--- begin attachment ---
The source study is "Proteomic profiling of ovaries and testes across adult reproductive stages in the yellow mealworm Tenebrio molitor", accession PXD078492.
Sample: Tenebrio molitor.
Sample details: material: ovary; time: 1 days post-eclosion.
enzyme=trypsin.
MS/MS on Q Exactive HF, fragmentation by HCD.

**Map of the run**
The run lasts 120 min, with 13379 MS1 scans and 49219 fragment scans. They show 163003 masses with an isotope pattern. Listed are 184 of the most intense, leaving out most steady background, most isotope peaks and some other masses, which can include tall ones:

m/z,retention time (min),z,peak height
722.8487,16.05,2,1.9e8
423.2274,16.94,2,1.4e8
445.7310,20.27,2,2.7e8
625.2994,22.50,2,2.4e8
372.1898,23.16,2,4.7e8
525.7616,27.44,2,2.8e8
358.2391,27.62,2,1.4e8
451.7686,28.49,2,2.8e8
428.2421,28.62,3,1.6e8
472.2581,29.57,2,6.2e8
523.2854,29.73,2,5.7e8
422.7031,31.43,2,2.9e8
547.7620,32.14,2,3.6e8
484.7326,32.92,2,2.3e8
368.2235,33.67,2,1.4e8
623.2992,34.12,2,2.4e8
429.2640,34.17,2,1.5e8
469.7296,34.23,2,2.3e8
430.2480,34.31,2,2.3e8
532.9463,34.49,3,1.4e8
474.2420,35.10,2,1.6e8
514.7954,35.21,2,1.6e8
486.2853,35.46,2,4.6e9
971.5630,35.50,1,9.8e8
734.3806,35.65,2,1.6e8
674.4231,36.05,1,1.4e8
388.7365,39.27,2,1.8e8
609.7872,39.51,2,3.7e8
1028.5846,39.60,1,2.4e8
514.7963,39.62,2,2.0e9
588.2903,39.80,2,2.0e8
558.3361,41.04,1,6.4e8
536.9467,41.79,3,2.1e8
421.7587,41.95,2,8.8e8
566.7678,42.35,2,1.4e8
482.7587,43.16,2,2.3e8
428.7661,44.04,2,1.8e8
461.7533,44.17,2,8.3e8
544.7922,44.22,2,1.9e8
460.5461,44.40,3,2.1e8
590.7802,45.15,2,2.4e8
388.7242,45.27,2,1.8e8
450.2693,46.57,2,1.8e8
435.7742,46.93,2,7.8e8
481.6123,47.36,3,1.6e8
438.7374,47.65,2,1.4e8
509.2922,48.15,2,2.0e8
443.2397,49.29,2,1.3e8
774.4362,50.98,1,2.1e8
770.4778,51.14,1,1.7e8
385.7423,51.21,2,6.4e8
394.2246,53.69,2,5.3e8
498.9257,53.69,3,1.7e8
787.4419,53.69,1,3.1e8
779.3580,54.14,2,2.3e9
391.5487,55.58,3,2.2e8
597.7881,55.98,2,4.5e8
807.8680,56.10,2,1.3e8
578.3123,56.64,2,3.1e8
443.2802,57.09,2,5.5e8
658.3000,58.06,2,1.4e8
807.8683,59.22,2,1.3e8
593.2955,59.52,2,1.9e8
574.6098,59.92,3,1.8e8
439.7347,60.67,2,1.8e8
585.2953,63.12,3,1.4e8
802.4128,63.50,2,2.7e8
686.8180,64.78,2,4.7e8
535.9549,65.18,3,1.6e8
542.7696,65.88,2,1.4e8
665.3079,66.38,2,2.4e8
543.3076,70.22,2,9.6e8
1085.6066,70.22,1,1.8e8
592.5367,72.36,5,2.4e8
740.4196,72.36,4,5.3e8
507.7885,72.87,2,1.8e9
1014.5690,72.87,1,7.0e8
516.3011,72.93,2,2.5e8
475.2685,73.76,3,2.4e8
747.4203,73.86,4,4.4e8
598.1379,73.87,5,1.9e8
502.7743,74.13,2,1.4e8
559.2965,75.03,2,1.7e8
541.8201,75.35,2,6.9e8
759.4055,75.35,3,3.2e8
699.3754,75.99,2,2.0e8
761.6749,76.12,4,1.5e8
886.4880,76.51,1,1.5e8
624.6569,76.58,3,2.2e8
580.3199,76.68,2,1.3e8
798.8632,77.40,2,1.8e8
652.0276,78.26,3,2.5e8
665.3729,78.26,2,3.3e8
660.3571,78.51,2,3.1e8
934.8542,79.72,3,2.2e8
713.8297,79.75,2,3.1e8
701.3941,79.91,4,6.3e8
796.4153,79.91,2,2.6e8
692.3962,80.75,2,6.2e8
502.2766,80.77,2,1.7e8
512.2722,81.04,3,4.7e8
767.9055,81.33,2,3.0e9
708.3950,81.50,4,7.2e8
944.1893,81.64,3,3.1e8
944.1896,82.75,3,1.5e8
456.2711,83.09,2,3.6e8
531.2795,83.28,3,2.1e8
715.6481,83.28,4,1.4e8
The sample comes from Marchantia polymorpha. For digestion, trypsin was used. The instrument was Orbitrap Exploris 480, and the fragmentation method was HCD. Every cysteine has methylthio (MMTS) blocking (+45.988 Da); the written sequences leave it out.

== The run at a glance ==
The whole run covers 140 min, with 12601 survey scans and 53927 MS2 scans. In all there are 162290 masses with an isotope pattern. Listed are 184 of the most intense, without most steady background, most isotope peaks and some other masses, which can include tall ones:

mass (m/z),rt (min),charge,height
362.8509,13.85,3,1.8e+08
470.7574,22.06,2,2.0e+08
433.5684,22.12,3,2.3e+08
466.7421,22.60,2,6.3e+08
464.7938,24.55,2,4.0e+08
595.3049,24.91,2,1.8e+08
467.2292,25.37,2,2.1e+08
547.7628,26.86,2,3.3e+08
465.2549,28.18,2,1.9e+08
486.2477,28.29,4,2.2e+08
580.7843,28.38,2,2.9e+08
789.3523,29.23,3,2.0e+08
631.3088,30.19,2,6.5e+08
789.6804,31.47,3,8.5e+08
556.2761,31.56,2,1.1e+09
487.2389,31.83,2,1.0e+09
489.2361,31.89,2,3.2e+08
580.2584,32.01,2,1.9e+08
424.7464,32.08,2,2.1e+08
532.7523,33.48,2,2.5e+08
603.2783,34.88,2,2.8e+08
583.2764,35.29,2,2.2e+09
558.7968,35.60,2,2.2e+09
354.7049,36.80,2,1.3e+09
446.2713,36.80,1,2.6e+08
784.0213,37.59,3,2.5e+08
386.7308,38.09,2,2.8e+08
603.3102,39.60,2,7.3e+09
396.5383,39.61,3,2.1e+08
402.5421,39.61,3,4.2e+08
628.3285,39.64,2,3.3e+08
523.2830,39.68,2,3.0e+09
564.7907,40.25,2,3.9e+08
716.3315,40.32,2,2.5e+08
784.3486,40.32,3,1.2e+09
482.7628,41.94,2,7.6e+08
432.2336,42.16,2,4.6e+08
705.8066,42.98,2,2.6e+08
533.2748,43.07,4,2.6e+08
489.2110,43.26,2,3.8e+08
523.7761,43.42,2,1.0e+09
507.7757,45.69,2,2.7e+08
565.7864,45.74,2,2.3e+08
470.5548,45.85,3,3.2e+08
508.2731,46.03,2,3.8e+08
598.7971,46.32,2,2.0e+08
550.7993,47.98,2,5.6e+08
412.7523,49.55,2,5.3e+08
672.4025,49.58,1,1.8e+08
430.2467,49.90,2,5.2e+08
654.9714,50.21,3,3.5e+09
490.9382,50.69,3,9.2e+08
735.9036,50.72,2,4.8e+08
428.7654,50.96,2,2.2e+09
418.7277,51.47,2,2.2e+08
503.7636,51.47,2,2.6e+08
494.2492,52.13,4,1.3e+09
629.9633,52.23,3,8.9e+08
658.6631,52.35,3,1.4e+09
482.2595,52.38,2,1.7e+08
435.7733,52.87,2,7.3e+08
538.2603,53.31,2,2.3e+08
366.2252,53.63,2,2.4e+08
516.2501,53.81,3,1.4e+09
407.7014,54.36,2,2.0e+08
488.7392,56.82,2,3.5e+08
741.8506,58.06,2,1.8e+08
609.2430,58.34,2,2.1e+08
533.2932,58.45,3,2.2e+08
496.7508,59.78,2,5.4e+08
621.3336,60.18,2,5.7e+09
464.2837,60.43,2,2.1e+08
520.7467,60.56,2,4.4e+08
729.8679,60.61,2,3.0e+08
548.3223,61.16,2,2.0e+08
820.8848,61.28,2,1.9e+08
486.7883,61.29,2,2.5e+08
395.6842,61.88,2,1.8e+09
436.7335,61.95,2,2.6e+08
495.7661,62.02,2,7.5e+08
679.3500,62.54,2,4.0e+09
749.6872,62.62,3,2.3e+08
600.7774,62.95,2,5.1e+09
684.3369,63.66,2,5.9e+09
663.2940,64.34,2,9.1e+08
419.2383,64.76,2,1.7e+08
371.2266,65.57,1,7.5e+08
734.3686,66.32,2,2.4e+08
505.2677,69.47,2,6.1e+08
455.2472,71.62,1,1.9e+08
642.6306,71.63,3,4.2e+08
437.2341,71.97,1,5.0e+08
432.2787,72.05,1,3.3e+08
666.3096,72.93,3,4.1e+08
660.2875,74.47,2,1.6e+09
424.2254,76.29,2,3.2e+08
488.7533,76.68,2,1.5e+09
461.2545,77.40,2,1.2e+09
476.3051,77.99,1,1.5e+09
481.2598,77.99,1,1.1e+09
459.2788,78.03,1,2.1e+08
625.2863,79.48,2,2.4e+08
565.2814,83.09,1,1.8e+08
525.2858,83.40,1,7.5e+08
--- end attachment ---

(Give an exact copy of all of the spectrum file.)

The source study is "Proteomic profiling of ovaries and testes across adult reproductive stages in the yellow mealworm Tenebrio molitor", accession PXD078492.
Sample: Tenebrio molitor.
Sample details: material: ovary; time: 1 days post-eclosion.
enzyme=trypsin.
MS/MS on Q Exactive HF, fragmentation by HCD.

**Map of the run**
The run lasts 120 min, with 13379 MS1 scans and 49219 fragment scans. They show 163003 masses with an isotope pattern. Listed are 184 of the most intense, leaving out most steady background, most isotope peaks and some other masses, which can include tall ones:

m/z,retention time (min),z,peak height
722.8487,16.05,2,1.9e8
423.2274,16.94,2,1.4e8
445.7310,20.27,2,2.7e8
625.2994,22.50,2,2.4e8
372.1898,23.16,2,4.7e8
525.7616,27.44,2,2.8e8
358.2391,27.62,2,1.4e8
451.7686,28.49,2,2.8e8
428.2421,28.62,3,1.6e8
472.2581,29.57,2,6.2e8
523.2854,29.73,2,5.7e8
422.7031,31.43,2,2.9e8
547.7620,32.14,2,3.6e8
484.7326,32.92,2,2.3e8
368.2235,33.67,2,1.4e8
623.2992,34.12,2,2.4e8
429.2640,34.17,2,1.5e8
469.7296,34.23,2,2.3e8
430.2480,34.31,2,2.3e8
532.9463,34.49,3,1.4e8
474.2420,35.10,2,1.6e8
514.7954,35.21,2,1.6e8
486.2853,35.46,2,4.6e9
971.5630,35.50,1,9.8e8
734.3806,35.65,2,1.6e8
674.4231,36.05,1,1.4e8
388.7365,39.27,2,1.8e8
609.7872,39.51,2,3.7e8
1028.5846,39.60,1,2.4e8
514.7963,39.62,2,2.0e9
588.2903,39.80,2,2.0e8
558.3361,41.04,1,6.4e8
536.9467,41.79,3,2.1e8
421.7587,41.95,2,8.8e8
566.7678,42.35,2,1.4e8
482.7587,43.16,2,2.3e8
428.7661,44.04,2,1.8e8
461.7533,44.17,2,8.3e8
544.7922,44.22,2,1.9e8
460.5461,44.40,3,2.1e8
590.7802,45.15,2,2.4e8
388.7242,45.27,2,1.8e8
450.2693,46.57,2,1.8e8
435.7742,46.93,2,7.8e8
481.6123,47.36,3,1.6e8
438.7374,47.65,2,1.4e8
509.2922,48.15,2,2.0e8
443.2397,49.29,2,1.3e8
774.4362,50.98,1,2.1e8
770.4778,51.14,1,1.7e8
385.7423,51.21,2,6.4e8
394.2246,53.69,2,5.3e8
498.9257,53.69,3,1.7e8
787.4419,53.69,1,3.1e8
779.3580,54.14,2,2.3e9
391.5487,55.58,3,2.2e8
597.7881,55.98,2,4.5e8
807.8680,56.10,2,1.3e8
578.3123,56.64,2,3.1e8
443.2802,57.09,2,5.5e8
658.3000,58.06,2,1.4e8
807.8683,59.22,2,1.3e8
593.2955,59.52,2,1.9e8
574.6098,59.92,3,1.8e8
439.7347,60.67,2,1.8e8
585.2953,63.12,3,1.4e8
802.4128,63.50,2,2.7e8
686.8180,64.78,2,4.7e8
535.9549,65.18,3,1.6e8
542.7696,65.88,2,1.4e8
665.3079,66.38,2,2.4e8
543.3076,70.22,2,9.6e8
1085.6066,70.22,1,1.8e8
592.5367,72.36,5,2.4e8
740.4196,72.36,4,5.3e8
507.7885,72.87,2,1.8e9
1014.5690,72.87,1,7.0e8
516.3011,72.93,2,2.5e8
475.2685,73.76,3,2.4e8
747.4203,73.86,4,4.4e8
598.1379,73.87,5,1.9e8
502.7743,74.13,2,1.4e8
559.2965,75.03,2,1.7e8
541.8201,75.35,2,6.9e8
759.4055,75.35,3,3.2e8
699.3754,75.99,2,2.0e8
761.6749,76.12,4,1.5e8
886.4880,76.51,1,1.5e8
624.6569,76.58,3,2.2e8
580.3199,76.68,2,1.3e8
798.8632,77.40,2,1.8e8
652.0276,78.26,3,2.5e8
665.3729,78.26,2,3.3e8
660.3571,78.51,2,3.1e8
934.8542,79.72,3,2.2e8
713.8297,79.75,2,3.1e8
701.3941,79.91,4,6.3e8
796.4153,79.91,2,2.6e8
692.3962,80.75,2,6.2e8
502.2766,80.77,2,1.7e8
512.2722,81.04,3,4.7e8
767.9055,81.33,2,3.0e9
708.3950,81.50,4,7.2e8
944.1893,81.64,3,3.1e8
944.1896,82.75,3,1.5e8
456.2711,83.09,2,3.6e8
531.2795,83.28,3,2.1e8
715.6481,83.28,4,1.4e8
The sample comes from Marchantia polymorpha. For digestion, trypsin was used. The instrument was Orbitrap Exploris 480, and the fragmentation method was HCD. Every cysteine has methylthio (MMTS) blocking (+45.988 Da); the written sequences leave it out.

== The run at a glance ==
The whole run covers 140 min, with 12601 survey scans and 53927 MS2 scans. In all there are 162290 masses with an isotope pattern. Listed are 184 of the most intense, without most steady background, most isotope peaks and some other masses, which can include tall ones:

mass (m/z),rt (min),charge,height
362.8509,13.85,3,1.8e+08
470.7574,22.06,2,2.0e+08
433.5684,22.12,3,2.3e+08
466.7421,22.60,2,6.3e+08
464.7938,24.55,2,4.0e+08
595.3049,24.91,2,1.8e+08
467.2292,25.37,2,2.1e+08
547.7628,26.86,2,3.3e+08
465.2549,28.18,2,1.9e+08
486.2477,28.29,4,2.2e+08
580.7843,28.38,2,2.9e+08
789.3523,29.23,3,2.0e+08
631.3088,30.19,2,6.5e+08
789.6804,31.47,3,8.5e+08
556.2761,31.56,2,1.1e+09
487.2389,31.83,2,1.0e+09
489.2361,31.89,2,3.2e+08
580.2584,32.01,2,1.9e+08
424.7464,32.08,2,2.1e+08
532.7523,33.48,2,2.5e+08
603.2783,34.88,2,2.8e+08
583.2764,35.29,2,2.2e+09
558.7968,35.60,2,2.2e+09
354.7049,36.80,2,1.3e+09
446.2713,36.80,1,2.6e+08
784.0213,37.59,3,2.5e+08
386.7308,38.09,2,2.8e+08
603.3102,39.60,2,7.3e+09
396.5383,39.61,3,2.1e+08
402.5421,39.61,3,4.2e+08
628.3285,39.64,2,3.3e+08
523.2830,39.68,2,3.0e+09
564.7907,40.25,2,3.9e+08
716.3315,40.32,2,2.5e+08
784.3486,40.32,3,1.2e+09
482.7628,41.94,2,7.6e+08
432.2336,42.16,2,4.6e+08
705.8066,42.98,2,2.6e+08
533.2748,43.07,4,2.6e+08
489.2110,43.26,2,3.8e+08
523.7761,43.42,2,1.0e+09
507.7757,45.69,2,2.7e+08
565.7864,45.74,2,2.3e+08
470.5548,45.85,3,3.2e+08
508.2731,46.03,2,3.8e+08
598.7971,46.32,2,2.0e+08
550.7993,47.98,2,5.6e+08
412.7523,49.55,2,5.3e+08
672.4025,49.58,1,1.8e+08
430.2467,49.90,2,5.2e+08
654.9714,50.21,3,3.5e+09
490.9382,50.69,3,9.2e+08
735.9036,50.72,2,4.8e+08
428.7654,50.96,2,2.2e+09
418.7277,51.47,2,2.2e+08
503.7636,51.47,2,2.6e+08
494.2492,52.13,4,1.3e+09
629.9633,52.23,3,8.9e+08
658.6631,52.35,3,1.4e+09
482.2595,52.38,2,1.7e+08
435.7733,52.87,2,7.3e+08
538.2603,53.31,2,2.3e+08
366.2252,53.63,2,2.4e+08
516.2501,53.81,3,1.4e+09
407.7014,54.36,2,2.0e+08
488.7392,56.82,2,3.5e+08
741.8506,58.06,2,1.8e+08
609.2430,58.34,2,2.1e+08
533.2932,58.45,3,2.2e+08
496.7508,59.78,2,5.4e+08
621.3336,60.18,2,5.7e+09
464.2837,60.43,2,2.1e+08
520.7467,60.56,2,4.4e+08
729.8679,60.61,2,3.0e+08
548.3223,61.16,2,2.0e+08
820.8848,61.28,2,1.9e+08
486.7883,61.29,2,2.5e+08
395.6842,61.88,2,1.8e+09
436.7335,61.95,2,2.6e+08
495.7661,62.02,2,7.5e+08
679.3500,62.54,2,4.0e+09
749.6872,62.62,3,2.3e+08
600.7774,62.95,2,5.1e+09
684.3369,63.66,2,5.9e+09
663.2940,64.34,2,9.1e+08
419.2383,64.76,2,1.7e+08
371.2266,65.57,1,7.5e+08
734.3686,66.32,2,2.4e+08
505.2677,69.47,2,6.1e+08
455.2472,71.62,1,1.9e+08
642.6306,71.63,3,4.2e+08
437.2341,71.97,1,5.0e+08
432.2787,72.05,1,3.3e+08
666.3096,72.93,3,4.1e+08
660.2875,74.47,2,1.6e+09
424.2254,76.29,2,3.2e+08
488.7533,76.68,2,1.5e+09
461.2545,77.40,2,1.2e+09
476.3051,77.99,1,1.5e+09
481.2598,77.99,1,1.1e+09
459.2788,78.03,1,2.1e+08
625.2863,79.48,2,2.4e+08
565.2814,83.09,1,1.8e+08
525.2858,83.40,1,7.5e+08